Wales can do much better than Westminster’s Eton mess
Ifan Morgan Jones
It’s an image I suspect will be seared long into people’s memories: Jacob Rees-Mogg, the new Leader of the House Of Commons, sprawled out on the government front bench as if it was his own setee at home.
He looked as if he was taking a Sunday evening nap, rather than listening to the response to his own speech on one of the most important days in the history of the Westminster Parliament.
He was the living embodiment of entitlement and arrogance. A man who treats parliament as if it is his own college debating society, or gentlemen’s club, and who knows that, come what may, he will be OK.
This is rule by the Etonian elite. One thing Eton gives you, more than a good education, is training in the art of pretending to be cleverer than you are, a doddle if delivered in a plummy accent.
But what it doesn’t give you is much of understanding of the life of people outside the upper class in the Home Counties, and therefore the consequences of your actions as an MP.
Whether you the reader are personally for Brexit, or against Brexit, it’s very difficult to argue that there are politicians in charge of it who are personally invested in how it will impact us here in Wales.
They can recite arguments about the WTO all day, but if you think they’ve seriously thought about how Brexit will impact farmers in Clwyd or factory workers in Port Talbot, I have a bridge to sell you.
However, despite the government’s latest plan unravelling in the Commons last night, there is sadly no real prospect that things at Westminster will change.
We will have to have a General Election in the next few months or so, because Boris Johnson does not have a working majority.
But the promise of any fundamental difference in how Westminster is run is, I fear, a mirage.
Boris Johnson knows that Jeremy Corbyn’s politics are a no-goer in those leafy, suburban seats in middle England that Labour need to win in order to take power.
The opposition for Johnson, therefore, isn’t Labour but rather the Brexit Party. If he can squeeze their vote enough then he will win a tidy majority.
The job for Boris therefore is to out-Farage Brexit Party leader Nigel Farage, which he will succeed in doing by uniting pro-Brexit voters in the aforementioned leafy suburbs around the promise of a No Deal.
But at a more fundamental level than who is in government, the Westminster parliament itself is no longer up to the job of governing a modern nation-state.
It is both decaying as a building and an institution fit for purpose in the 21st century.
It is the ‘mother of parliaments’ in the same way VHS is the mother of Blu-ray – however nostalgic you may feel, it’s a rather shoddy progneitor which now probably needs to be updated or thrown out.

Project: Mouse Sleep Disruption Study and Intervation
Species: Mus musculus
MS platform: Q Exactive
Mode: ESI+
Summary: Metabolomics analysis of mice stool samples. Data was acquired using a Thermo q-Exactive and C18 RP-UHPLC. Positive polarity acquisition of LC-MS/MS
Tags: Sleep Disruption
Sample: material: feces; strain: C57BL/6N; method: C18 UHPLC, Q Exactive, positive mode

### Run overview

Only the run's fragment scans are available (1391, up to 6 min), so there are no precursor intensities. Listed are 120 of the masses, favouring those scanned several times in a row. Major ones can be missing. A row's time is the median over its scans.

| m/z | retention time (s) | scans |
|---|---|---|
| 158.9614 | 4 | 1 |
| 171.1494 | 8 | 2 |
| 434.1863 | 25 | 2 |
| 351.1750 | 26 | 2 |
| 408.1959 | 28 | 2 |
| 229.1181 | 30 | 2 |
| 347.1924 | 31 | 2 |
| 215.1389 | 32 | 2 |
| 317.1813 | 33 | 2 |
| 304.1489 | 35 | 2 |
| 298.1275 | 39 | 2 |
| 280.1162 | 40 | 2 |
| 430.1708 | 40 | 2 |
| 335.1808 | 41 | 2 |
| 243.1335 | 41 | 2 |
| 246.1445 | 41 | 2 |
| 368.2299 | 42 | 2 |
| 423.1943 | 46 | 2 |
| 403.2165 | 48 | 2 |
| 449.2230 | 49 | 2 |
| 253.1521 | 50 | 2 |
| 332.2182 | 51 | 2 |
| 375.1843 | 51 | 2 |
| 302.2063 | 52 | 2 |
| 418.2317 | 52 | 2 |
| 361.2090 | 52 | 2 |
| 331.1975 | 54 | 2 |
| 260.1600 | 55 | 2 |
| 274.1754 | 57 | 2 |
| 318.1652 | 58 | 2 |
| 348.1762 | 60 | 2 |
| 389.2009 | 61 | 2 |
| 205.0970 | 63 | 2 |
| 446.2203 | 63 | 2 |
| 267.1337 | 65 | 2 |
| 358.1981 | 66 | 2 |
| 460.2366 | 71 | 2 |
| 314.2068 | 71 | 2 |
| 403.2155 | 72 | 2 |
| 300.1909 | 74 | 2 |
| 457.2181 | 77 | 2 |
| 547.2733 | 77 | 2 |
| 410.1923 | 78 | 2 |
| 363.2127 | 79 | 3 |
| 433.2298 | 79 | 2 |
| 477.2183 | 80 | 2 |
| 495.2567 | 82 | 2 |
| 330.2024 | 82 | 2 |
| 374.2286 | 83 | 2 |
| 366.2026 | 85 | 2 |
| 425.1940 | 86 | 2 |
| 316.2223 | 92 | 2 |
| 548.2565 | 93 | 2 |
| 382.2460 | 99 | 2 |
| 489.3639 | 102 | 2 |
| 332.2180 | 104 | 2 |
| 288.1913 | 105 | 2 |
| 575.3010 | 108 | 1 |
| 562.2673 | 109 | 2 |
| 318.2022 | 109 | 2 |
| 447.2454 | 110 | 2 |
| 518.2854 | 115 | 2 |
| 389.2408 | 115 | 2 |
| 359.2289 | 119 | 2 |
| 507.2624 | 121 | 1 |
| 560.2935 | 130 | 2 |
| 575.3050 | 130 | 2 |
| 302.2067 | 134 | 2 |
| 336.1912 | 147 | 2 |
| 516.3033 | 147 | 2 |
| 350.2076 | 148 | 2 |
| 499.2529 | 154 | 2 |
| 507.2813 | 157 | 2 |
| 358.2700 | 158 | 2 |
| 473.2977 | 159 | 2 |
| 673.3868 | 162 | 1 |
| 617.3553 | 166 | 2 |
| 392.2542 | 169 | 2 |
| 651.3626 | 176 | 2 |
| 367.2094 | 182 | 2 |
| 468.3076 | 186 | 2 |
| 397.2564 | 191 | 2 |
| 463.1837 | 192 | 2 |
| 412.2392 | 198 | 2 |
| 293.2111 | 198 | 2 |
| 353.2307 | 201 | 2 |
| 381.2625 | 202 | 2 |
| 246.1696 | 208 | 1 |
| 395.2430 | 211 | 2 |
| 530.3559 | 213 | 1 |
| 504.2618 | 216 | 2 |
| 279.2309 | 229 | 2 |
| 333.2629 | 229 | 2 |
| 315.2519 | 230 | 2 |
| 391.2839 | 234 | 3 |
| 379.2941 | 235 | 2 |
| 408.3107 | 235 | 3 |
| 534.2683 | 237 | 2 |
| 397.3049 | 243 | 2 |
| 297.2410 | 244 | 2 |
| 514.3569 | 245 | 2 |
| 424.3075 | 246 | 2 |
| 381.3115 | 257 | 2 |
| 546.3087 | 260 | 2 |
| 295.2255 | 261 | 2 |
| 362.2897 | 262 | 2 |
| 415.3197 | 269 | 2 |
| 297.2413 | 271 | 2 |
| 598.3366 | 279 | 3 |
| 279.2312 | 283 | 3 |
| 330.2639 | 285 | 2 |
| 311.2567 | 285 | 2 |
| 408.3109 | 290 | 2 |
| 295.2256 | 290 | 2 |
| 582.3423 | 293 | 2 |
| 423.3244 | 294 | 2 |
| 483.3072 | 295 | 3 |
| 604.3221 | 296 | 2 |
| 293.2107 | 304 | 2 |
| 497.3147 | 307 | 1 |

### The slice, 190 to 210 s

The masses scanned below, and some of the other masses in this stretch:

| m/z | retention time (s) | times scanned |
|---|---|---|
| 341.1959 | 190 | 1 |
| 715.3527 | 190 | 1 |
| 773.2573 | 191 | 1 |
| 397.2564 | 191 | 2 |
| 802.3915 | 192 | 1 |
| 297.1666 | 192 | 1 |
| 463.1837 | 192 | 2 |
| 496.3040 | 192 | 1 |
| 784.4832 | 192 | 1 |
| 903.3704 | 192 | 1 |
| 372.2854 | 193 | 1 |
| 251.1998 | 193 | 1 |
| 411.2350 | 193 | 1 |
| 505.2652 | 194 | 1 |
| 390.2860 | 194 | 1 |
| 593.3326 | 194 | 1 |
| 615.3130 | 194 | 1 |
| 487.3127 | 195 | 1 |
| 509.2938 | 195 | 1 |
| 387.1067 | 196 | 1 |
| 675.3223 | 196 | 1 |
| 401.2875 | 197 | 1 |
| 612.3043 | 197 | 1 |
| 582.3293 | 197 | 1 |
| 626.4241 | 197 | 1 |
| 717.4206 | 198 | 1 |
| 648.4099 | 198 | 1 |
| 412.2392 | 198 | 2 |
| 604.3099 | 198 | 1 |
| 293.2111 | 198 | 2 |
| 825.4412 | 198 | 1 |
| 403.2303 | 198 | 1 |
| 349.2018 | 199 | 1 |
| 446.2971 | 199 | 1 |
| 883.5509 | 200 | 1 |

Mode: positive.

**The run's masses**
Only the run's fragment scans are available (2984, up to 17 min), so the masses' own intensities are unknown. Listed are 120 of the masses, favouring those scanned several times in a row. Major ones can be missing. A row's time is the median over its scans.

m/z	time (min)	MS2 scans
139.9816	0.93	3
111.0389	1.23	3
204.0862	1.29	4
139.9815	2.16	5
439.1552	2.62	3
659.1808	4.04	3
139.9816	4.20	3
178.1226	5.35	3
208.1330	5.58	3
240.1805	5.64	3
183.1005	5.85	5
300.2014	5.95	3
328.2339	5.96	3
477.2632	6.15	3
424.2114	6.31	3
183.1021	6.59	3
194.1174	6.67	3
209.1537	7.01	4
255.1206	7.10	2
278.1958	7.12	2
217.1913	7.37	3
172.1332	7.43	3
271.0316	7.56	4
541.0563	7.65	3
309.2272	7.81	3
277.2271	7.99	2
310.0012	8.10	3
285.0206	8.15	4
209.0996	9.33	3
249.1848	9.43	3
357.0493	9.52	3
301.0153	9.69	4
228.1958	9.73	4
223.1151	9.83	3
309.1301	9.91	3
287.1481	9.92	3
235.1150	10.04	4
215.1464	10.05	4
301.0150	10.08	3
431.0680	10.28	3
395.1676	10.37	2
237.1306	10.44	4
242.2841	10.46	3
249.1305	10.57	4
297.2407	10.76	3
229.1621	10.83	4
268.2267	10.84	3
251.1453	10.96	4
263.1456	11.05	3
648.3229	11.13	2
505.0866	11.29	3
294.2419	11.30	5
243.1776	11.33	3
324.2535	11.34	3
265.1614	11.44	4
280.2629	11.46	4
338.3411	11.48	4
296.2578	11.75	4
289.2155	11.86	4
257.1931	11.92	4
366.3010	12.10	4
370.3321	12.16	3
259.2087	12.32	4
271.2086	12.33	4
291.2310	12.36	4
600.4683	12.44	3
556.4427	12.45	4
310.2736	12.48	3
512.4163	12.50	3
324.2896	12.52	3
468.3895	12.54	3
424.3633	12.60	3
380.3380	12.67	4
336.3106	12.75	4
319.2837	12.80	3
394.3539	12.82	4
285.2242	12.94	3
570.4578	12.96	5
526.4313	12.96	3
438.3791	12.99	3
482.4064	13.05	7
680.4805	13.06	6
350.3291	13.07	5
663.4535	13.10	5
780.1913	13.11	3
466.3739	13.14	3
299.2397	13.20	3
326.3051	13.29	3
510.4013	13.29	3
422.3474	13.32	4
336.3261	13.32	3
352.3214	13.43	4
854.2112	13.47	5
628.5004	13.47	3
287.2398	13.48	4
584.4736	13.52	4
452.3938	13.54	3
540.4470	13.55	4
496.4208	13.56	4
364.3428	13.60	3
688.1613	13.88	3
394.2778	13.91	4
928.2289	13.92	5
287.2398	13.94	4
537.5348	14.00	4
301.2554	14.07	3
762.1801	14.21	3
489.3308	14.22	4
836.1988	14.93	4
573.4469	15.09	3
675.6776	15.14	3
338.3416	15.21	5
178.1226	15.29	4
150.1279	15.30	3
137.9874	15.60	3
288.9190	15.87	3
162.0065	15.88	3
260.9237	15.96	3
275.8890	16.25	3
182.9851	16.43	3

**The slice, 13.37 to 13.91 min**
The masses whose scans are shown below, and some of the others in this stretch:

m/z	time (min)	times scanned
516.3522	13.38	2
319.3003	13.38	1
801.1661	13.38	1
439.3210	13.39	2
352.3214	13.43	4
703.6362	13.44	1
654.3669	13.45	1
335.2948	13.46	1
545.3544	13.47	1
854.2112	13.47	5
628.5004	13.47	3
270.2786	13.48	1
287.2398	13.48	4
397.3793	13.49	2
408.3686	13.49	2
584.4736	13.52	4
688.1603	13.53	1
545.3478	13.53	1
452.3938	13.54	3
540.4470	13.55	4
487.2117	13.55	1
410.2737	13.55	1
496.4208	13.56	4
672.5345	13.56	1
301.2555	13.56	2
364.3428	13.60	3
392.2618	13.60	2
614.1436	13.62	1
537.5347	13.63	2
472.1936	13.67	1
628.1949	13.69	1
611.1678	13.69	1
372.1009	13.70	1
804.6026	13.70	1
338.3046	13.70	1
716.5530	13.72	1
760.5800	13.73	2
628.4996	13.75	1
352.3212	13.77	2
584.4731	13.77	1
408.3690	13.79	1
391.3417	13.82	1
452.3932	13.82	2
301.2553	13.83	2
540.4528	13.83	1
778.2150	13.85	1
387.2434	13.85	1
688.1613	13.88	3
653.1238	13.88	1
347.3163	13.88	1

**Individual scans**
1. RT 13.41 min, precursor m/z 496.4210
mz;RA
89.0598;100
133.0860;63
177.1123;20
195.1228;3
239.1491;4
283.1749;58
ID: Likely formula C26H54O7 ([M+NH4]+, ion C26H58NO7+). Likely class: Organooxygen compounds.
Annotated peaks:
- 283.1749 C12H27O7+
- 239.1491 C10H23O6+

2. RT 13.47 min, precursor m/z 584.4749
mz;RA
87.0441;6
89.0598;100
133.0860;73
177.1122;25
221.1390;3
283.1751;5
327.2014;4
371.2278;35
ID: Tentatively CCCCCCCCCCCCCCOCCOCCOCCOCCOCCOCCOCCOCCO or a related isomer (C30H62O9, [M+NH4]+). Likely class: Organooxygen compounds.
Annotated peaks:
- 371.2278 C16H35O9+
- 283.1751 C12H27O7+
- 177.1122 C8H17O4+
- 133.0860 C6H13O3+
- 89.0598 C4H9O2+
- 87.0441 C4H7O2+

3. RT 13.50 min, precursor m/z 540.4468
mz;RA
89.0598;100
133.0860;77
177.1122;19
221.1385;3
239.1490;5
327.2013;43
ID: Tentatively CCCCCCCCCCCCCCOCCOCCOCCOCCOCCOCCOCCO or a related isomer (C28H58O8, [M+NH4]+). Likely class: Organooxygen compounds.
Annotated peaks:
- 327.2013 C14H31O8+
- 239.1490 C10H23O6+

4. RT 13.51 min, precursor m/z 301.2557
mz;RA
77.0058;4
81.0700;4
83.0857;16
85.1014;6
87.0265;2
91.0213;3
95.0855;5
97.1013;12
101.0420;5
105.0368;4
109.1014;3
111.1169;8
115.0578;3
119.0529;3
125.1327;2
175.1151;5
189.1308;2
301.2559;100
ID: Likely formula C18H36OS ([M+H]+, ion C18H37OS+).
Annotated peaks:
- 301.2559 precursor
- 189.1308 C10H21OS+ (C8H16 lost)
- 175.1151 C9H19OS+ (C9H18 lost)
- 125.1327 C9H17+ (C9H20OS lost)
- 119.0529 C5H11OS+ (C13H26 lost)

The anachronistic procedure, voting systems and politicians braying at each other is bad enough.
But the main problem is that Westminster is mostly run not on the basis of written down rules but on convention.
This means that if an authoritarian government does take power, many of those conventions can simply be binned and it’s not clear what exactly can be done about it.
We saw this in the last week when the UK Government first threatened to use a Queen’s Speech to close parliament down for days on end. Cabinet minister then refused to confirm they would give a Brexit extension Royal Assent if MPs voted for one.
There were no written down rules to stop them doing this, just ancient and obscure conventions. It makes Westminster’s ‘make it up as we go along’ system particularly incomprehensible for the public and open to an authoritarian coup.
This Saturday Merthyr Tydfil will host the third march for Welsh independence, after the previous events attracted crowds of 5,000 and 8,000 to Cardiff and Caernarfon in the spring and summer.
And due to events at Westminster this week, the contrast between what Welsh independence can offer this nation compared to rule by the mess in London couldn’t be starker.
In an independent Wales, the future of our nation wouldn’t be decided by a Cabinet table of politicians completely removed from our concerns, like gods playing dice with our fate on the summit of Mount Olympus.
We could have a modern, representative Parliament with a constitution, not a bear pit full of hecklers who play politics like a game. We could have a government Wales actually voted for.
We can do politics in Wales better than it’s done at Westminster. Given Westminster’s many failings, it wouldn’t even be difficult.
But time is short. If an authortarian UK Government can decide to ignore the wishes of the Westminster Parliament, they’re hardly going to listen to what Wales has to say about its own political future.
Brexit promised to take back control to everyone in the UK. It told voters: ‘*you* take back control.’
But what we’ve seen it that all of the control has been further concentrated in the upper echelons of the British establishment.
Welsh independence can do what Brexit pretended to – and return political, economic and cultural power to everyone in Wales.
If you think that’s a good idea, then it’s time to hit the streets of Merthyr of Saturday.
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